Thus, although the next residual value to be transferred from the down counter 45 to the up counter 29 is one greater than the previous value, i.e., 22 rather than 21, the up counter itself must now count to a value which is higher than the preset AUTO rate by two, i.e., 102 rather than 100. Thus, the actual escape interval will be one timing unit longer than the first escape interval following the naturally occurring heartbeat. That is, the second escape interval will be 80 units or 800 milliseconds. At this point, the entire apparatus has transferred into the slowdown mode and the process of stretching out the escape interval continues. At the end of 80 counts, the down counter 45 will have been stepped down to a value of 21 and this value will be entered into the up counter. Accordingly, 81 counts will have to take place before the output pulse is generated. After these 81 time increments, the down counter will have reached a value of 20 and this value will have been transferred to the up counter leading to a new escape interval of 82 units, i.e., 820 milliseconds. This sequence is illustrated in the Table of FIG. 2 and, from the foregoing explanation and this Table, it will be seen that the escape interval will continue to lengthen, i.e., the stimulation rate will gradually slow down, so as to slow down the patient's heart. This assumes that capture is maintained. The slowing process continues until the escape interval corresponds to a present AUTO rate. At this point, the AUTO rate detector will cause the sense flip-flop 39 to revert to the AUTO rate condition and the entire circuit will revert to the initial mode of operation described previously.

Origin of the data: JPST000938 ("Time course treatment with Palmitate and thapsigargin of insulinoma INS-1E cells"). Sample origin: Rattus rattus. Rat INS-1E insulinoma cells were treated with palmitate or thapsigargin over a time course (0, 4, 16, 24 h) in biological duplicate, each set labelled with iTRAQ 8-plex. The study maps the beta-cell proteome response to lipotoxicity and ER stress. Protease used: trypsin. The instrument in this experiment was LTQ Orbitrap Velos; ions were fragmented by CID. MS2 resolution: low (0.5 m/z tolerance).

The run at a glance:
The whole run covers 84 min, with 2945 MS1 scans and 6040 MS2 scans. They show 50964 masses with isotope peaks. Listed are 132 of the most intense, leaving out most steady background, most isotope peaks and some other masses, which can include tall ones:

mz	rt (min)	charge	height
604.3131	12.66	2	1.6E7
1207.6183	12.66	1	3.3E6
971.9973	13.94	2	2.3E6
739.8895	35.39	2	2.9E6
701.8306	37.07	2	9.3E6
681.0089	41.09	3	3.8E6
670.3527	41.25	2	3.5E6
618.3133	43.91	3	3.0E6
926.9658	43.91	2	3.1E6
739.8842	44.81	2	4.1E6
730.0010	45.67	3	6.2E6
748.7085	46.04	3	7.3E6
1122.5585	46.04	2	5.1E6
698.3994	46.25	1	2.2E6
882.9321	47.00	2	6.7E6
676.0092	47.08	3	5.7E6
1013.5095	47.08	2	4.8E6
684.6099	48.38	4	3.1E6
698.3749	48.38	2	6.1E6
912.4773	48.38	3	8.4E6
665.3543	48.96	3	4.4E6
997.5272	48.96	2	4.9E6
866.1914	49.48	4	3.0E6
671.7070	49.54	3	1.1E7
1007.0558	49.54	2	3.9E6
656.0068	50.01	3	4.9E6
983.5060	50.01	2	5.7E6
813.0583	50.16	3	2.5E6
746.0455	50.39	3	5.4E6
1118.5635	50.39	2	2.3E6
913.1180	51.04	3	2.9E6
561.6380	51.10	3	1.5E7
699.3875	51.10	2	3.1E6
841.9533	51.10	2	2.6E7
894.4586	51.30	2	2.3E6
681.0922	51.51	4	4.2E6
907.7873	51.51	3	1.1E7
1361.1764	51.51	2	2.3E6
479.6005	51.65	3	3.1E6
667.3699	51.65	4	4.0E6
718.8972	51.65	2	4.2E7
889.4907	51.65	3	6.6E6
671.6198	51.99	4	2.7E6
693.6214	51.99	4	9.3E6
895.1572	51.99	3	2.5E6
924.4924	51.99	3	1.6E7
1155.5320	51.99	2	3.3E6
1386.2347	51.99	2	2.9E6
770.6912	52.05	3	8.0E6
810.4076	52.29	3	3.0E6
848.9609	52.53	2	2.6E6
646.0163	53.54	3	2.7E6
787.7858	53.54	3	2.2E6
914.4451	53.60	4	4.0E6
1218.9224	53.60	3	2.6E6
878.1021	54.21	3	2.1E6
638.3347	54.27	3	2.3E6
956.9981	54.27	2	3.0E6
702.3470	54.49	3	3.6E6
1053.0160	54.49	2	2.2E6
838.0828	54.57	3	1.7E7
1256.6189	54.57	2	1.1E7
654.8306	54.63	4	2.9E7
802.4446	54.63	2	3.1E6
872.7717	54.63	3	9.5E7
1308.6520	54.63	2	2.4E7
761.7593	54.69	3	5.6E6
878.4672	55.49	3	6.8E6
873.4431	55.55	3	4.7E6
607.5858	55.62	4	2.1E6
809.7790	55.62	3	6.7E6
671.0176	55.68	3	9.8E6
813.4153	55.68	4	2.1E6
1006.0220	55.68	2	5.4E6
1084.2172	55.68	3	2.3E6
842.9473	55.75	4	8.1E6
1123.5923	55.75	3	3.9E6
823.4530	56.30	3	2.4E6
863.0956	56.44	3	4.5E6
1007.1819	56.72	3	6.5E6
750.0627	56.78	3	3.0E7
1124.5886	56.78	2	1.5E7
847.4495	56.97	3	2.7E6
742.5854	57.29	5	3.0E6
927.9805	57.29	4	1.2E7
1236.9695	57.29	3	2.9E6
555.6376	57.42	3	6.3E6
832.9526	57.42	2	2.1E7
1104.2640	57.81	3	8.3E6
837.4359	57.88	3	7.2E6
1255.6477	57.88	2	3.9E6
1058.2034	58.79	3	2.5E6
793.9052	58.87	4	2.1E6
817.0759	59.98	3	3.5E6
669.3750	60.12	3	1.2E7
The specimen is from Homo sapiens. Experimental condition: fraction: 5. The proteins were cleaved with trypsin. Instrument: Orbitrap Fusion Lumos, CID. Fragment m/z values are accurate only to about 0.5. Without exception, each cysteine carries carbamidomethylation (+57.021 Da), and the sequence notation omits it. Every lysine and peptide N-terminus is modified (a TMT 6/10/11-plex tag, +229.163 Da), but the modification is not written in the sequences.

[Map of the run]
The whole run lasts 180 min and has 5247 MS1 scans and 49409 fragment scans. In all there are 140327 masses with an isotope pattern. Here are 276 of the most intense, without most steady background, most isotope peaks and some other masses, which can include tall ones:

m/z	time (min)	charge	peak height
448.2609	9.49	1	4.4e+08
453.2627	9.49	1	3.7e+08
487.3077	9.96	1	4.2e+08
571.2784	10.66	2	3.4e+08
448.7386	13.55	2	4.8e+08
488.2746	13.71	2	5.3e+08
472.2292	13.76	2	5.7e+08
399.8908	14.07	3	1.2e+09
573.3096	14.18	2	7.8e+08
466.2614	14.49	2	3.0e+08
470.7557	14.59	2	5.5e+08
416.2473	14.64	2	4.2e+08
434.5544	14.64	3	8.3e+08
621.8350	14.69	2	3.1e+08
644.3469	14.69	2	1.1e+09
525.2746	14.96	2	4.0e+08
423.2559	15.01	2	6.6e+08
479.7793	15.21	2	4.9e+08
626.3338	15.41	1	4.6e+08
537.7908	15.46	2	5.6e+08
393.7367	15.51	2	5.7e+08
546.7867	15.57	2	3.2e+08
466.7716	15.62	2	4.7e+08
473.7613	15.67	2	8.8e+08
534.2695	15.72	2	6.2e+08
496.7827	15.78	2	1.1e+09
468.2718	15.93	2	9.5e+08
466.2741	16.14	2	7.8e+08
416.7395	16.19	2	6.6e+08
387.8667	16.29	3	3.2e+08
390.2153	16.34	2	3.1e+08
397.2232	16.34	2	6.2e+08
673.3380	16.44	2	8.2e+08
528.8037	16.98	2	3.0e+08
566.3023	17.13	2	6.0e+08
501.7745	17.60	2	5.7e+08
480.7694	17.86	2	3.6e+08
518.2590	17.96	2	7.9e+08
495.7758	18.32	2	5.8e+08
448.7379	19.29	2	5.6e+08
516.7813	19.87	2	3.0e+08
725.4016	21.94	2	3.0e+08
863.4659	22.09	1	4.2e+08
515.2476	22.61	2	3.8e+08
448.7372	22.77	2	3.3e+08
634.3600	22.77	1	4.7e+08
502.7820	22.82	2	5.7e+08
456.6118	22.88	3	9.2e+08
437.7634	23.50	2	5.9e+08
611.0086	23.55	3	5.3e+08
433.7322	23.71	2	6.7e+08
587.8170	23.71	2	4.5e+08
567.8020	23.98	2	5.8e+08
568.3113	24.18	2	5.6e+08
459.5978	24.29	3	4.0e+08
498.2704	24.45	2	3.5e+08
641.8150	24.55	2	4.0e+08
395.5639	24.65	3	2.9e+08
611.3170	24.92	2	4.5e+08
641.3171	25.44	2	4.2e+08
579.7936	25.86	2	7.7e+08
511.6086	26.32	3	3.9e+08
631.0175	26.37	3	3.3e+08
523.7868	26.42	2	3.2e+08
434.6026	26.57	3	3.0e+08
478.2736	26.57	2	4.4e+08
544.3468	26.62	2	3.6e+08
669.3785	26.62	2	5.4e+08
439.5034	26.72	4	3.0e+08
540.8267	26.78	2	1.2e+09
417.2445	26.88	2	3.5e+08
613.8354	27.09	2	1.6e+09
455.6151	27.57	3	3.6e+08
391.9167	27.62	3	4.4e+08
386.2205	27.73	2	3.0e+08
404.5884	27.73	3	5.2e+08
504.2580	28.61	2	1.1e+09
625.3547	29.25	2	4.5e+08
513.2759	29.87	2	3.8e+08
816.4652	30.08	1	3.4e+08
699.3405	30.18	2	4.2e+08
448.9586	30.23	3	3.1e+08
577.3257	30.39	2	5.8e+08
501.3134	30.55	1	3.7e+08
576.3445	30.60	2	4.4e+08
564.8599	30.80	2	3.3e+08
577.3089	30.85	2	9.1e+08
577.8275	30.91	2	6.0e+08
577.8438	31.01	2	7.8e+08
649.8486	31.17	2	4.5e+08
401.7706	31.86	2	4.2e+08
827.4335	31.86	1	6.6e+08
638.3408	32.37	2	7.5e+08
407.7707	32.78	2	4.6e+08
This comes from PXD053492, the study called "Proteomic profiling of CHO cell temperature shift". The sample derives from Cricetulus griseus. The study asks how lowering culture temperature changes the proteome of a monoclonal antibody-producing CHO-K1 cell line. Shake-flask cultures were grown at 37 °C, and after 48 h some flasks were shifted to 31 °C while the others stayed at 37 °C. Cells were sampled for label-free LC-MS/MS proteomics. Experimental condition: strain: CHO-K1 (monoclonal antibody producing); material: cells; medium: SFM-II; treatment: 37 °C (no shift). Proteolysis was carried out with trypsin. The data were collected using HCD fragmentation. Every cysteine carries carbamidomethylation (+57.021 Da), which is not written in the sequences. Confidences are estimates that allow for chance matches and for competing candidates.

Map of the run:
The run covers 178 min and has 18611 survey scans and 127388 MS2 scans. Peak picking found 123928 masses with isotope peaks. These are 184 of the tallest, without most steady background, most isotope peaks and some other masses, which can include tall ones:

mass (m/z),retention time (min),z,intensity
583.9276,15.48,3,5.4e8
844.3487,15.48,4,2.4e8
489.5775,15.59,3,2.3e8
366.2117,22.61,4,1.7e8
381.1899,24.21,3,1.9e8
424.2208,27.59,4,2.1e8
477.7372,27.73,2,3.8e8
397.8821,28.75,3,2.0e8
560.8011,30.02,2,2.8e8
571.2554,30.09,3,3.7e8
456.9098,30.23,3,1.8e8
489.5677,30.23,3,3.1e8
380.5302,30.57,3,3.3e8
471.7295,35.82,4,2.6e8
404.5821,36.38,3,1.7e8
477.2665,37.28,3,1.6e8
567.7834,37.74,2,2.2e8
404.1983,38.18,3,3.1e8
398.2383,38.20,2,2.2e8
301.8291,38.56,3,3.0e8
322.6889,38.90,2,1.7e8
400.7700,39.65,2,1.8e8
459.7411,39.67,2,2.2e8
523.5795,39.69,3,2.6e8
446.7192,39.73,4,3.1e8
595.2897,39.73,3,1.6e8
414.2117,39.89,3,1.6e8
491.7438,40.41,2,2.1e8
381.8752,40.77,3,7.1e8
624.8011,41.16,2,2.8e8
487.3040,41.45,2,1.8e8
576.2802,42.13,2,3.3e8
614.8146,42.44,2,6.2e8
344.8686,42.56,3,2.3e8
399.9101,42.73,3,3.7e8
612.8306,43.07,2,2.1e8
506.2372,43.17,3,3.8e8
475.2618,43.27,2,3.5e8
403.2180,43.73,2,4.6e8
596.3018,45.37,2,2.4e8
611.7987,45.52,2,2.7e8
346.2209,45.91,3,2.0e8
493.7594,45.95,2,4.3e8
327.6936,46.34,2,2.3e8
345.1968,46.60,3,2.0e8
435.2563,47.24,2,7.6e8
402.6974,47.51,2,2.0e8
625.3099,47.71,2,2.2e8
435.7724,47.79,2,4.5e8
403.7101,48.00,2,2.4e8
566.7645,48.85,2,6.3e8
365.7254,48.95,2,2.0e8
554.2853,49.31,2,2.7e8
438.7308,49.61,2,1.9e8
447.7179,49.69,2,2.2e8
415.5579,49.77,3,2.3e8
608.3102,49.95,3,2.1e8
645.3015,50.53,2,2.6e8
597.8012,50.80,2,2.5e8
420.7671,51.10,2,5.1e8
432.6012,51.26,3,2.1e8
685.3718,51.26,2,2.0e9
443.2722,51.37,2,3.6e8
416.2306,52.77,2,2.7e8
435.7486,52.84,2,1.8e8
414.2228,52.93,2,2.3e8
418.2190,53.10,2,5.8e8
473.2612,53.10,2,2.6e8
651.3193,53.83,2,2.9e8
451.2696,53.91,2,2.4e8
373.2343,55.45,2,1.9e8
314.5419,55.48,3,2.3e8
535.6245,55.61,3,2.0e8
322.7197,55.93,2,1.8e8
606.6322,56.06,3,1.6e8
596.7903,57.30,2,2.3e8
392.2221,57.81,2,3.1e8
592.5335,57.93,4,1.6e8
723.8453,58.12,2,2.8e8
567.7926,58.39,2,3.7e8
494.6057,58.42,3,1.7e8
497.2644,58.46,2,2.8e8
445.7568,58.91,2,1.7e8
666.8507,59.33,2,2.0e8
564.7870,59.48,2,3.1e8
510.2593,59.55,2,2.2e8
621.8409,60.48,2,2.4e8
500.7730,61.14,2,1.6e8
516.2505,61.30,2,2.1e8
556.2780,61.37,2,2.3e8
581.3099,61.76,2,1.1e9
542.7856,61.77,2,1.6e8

The foregoing explanation assumes that the slowdown operation proceeds to completion. The device does, however, remain sensitive to earlier occurring natural heartbeats. If such should occur, the SENSE A signal thereby generated will cause the up counter 29 to acquire the then extant value present in the down counter 45. Since this value represents a measurement of the interval between the preceding two hearbeats, less one timing unit, it can be seen that the escape interval is again reset to a value just slightly shorter than the preceding heartbeat interval. Thus, the device attempts to again regain capture based on a timing or escape interval which is predicated on the interval between the preceding two heartbeats. In this manner, the chances of re-establishing capture are greatly improved as opposed to some empirically imposed sequence or program of stimulation.
If a heartbeat is sensed during the refractory period, the pacer reverts to its AUTO rate, this being deemed a safer expedient than ignoring the event.